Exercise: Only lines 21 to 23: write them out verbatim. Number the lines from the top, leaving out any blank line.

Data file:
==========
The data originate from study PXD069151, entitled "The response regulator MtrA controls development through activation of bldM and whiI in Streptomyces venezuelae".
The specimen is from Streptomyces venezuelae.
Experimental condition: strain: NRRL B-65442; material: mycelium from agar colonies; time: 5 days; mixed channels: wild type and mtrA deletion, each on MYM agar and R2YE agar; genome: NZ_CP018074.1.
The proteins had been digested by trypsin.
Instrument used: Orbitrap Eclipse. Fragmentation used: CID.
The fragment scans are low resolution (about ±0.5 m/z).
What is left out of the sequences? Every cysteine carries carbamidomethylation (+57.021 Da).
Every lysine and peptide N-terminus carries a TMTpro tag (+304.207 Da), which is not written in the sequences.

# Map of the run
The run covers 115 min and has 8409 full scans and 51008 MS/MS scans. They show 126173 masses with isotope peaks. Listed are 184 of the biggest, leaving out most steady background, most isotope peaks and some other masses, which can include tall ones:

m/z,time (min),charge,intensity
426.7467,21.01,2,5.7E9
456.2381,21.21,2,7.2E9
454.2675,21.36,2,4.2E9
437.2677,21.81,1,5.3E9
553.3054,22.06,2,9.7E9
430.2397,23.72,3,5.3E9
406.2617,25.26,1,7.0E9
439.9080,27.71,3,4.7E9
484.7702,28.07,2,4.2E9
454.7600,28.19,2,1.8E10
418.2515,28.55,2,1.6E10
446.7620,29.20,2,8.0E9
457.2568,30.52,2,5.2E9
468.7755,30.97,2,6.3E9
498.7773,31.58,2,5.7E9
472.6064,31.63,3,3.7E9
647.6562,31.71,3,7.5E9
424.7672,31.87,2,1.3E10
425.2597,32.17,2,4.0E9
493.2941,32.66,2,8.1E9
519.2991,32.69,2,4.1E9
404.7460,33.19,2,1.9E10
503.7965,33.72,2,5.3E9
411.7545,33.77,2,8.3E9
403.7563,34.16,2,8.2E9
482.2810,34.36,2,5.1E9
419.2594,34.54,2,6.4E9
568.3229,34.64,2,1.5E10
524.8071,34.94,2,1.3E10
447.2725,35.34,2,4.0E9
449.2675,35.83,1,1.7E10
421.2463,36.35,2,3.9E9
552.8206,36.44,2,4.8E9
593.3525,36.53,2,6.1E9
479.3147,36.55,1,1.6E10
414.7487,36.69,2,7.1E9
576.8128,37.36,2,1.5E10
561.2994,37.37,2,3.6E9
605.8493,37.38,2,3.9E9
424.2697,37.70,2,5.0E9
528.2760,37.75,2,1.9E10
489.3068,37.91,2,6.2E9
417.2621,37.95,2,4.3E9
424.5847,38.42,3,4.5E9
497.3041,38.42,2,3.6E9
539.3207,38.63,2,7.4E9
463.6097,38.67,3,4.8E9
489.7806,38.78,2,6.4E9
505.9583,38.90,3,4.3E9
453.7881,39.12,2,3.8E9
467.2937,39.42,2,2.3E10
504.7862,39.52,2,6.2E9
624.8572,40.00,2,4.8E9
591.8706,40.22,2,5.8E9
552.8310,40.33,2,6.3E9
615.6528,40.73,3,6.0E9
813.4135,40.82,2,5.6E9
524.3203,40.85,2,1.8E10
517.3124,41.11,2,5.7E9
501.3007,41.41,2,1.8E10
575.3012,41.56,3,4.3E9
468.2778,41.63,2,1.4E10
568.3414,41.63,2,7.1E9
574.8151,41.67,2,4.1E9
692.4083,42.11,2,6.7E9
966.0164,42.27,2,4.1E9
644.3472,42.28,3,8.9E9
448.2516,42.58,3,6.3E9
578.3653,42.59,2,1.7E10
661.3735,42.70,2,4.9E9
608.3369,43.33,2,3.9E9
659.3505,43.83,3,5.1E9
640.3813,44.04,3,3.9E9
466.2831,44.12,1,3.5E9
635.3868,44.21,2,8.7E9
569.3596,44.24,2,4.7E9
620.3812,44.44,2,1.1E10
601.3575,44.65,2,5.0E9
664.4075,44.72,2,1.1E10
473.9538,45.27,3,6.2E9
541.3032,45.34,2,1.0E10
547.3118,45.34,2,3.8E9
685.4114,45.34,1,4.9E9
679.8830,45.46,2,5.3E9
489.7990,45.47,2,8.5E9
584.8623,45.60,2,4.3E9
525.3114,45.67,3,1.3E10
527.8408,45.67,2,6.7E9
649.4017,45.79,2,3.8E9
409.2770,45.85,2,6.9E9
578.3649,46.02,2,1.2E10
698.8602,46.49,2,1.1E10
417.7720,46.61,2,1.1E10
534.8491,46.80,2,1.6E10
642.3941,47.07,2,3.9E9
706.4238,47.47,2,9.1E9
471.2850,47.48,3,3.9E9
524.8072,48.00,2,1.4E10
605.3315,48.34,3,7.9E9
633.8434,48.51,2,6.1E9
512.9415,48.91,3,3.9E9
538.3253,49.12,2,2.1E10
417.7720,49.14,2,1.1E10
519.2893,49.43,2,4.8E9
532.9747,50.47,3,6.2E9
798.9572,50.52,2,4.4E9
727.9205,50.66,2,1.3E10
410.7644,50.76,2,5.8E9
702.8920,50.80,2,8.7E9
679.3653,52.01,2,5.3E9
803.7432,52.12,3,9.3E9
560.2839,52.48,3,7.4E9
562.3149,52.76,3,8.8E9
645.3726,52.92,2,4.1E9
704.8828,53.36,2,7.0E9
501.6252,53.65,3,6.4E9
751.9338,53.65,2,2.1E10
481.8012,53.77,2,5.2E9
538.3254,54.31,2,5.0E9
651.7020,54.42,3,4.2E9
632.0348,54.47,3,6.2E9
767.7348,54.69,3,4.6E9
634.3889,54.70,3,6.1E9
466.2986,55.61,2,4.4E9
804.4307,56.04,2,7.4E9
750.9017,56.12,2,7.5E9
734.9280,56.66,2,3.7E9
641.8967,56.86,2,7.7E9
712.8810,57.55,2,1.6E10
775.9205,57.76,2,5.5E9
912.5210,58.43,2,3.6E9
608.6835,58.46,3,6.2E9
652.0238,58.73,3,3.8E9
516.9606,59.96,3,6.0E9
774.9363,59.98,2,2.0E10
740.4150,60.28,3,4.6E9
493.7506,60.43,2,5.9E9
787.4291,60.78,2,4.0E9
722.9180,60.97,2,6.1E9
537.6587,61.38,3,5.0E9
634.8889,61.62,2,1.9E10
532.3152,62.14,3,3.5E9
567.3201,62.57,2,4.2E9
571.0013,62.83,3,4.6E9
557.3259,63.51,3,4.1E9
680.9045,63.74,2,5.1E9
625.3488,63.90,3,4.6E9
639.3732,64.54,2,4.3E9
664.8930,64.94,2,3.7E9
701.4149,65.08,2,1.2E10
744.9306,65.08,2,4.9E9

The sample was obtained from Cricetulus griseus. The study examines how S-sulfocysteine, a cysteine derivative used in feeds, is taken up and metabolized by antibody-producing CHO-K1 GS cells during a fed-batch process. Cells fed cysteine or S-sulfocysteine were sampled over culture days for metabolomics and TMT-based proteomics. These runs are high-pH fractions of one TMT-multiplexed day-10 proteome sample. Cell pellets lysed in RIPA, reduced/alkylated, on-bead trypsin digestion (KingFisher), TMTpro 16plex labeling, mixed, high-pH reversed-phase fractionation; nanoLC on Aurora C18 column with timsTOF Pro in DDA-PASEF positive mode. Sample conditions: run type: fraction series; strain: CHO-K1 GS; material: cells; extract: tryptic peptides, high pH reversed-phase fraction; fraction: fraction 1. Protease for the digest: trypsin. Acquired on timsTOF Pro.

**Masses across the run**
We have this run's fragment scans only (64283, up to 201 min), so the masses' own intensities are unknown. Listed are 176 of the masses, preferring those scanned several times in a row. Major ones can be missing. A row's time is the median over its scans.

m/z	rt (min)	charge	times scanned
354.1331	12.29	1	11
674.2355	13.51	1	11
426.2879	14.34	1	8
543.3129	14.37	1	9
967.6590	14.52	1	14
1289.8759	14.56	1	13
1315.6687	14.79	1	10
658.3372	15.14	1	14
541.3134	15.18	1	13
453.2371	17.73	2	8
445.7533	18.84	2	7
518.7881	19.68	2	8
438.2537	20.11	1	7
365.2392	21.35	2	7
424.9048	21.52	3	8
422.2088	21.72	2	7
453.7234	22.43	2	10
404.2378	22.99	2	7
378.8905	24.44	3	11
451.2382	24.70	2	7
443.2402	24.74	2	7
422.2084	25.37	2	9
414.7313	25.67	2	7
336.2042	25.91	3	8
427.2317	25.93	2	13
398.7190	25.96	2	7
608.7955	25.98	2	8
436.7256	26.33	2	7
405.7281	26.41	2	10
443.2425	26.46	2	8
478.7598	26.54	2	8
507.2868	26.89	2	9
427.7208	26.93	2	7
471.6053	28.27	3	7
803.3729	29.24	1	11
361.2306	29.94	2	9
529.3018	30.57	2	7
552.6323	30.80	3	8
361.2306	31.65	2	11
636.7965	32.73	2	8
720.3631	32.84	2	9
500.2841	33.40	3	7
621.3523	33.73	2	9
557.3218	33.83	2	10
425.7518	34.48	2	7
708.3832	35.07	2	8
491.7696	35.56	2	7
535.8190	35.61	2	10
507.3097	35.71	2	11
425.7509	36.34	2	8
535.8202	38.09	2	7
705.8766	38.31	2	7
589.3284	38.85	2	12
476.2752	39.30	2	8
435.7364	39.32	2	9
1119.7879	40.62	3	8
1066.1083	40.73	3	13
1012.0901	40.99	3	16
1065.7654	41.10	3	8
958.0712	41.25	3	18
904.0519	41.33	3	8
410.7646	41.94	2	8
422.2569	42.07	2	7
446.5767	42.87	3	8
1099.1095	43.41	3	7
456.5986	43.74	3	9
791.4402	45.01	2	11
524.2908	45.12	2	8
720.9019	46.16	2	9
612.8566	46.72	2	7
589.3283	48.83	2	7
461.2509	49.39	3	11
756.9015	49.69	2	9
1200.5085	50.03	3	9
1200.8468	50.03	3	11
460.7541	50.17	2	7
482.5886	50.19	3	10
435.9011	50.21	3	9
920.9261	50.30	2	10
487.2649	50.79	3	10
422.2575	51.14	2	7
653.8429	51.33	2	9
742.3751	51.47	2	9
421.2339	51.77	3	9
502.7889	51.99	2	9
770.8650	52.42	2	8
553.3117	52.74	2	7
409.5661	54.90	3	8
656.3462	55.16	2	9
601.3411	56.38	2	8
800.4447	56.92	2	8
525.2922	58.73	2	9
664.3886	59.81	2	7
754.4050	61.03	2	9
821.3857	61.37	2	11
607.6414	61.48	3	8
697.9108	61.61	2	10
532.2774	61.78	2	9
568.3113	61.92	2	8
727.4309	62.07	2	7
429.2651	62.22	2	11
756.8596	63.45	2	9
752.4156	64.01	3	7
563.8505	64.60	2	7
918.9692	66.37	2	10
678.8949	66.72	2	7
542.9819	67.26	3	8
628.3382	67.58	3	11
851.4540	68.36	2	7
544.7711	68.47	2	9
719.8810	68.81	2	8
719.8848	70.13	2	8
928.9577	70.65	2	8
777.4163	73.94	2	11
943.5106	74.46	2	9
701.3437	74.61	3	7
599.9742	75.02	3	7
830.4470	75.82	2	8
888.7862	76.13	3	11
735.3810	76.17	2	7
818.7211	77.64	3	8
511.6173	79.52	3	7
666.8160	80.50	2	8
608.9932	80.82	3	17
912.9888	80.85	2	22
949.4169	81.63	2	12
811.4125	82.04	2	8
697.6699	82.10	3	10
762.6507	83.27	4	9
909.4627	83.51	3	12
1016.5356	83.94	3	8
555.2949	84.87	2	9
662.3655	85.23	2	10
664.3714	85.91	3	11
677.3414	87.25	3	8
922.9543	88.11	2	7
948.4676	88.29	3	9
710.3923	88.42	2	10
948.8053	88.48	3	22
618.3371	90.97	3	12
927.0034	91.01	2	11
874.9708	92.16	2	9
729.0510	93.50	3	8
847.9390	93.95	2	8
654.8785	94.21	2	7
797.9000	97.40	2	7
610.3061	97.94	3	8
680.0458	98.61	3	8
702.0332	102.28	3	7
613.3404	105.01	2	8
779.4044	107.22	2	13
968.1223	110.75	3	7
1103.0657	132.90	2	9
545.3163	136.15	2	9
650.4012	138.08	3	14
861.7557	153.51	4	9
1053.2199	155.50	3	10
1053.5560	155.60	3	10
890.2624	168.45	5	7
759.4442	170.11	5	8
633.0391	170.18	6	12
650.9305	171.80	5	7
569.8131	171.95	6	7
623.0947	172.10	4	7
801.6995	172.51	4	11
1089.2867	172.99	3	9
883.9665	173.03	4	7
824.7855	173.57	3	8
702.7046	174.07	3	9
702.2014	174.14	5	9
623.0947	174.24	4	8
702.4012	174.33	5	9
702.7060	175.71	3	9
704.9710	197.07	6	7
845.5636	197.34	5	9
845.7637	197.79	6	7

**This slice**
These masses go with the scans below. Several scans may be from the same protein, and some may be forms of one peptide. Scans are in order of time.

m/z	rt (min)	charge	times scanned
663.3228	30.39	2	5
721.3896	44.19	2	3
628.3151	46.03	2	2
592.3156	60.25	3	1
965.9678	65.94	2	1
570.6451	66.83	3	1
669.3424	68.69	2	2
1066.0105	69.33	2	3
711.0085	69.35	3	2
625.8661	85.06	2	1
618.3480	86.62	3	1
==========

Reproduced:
454.7600,28.19,2,1.8E10
418.2515,28.55,2,1.6E10
446.7620,29.20,2,8.0E9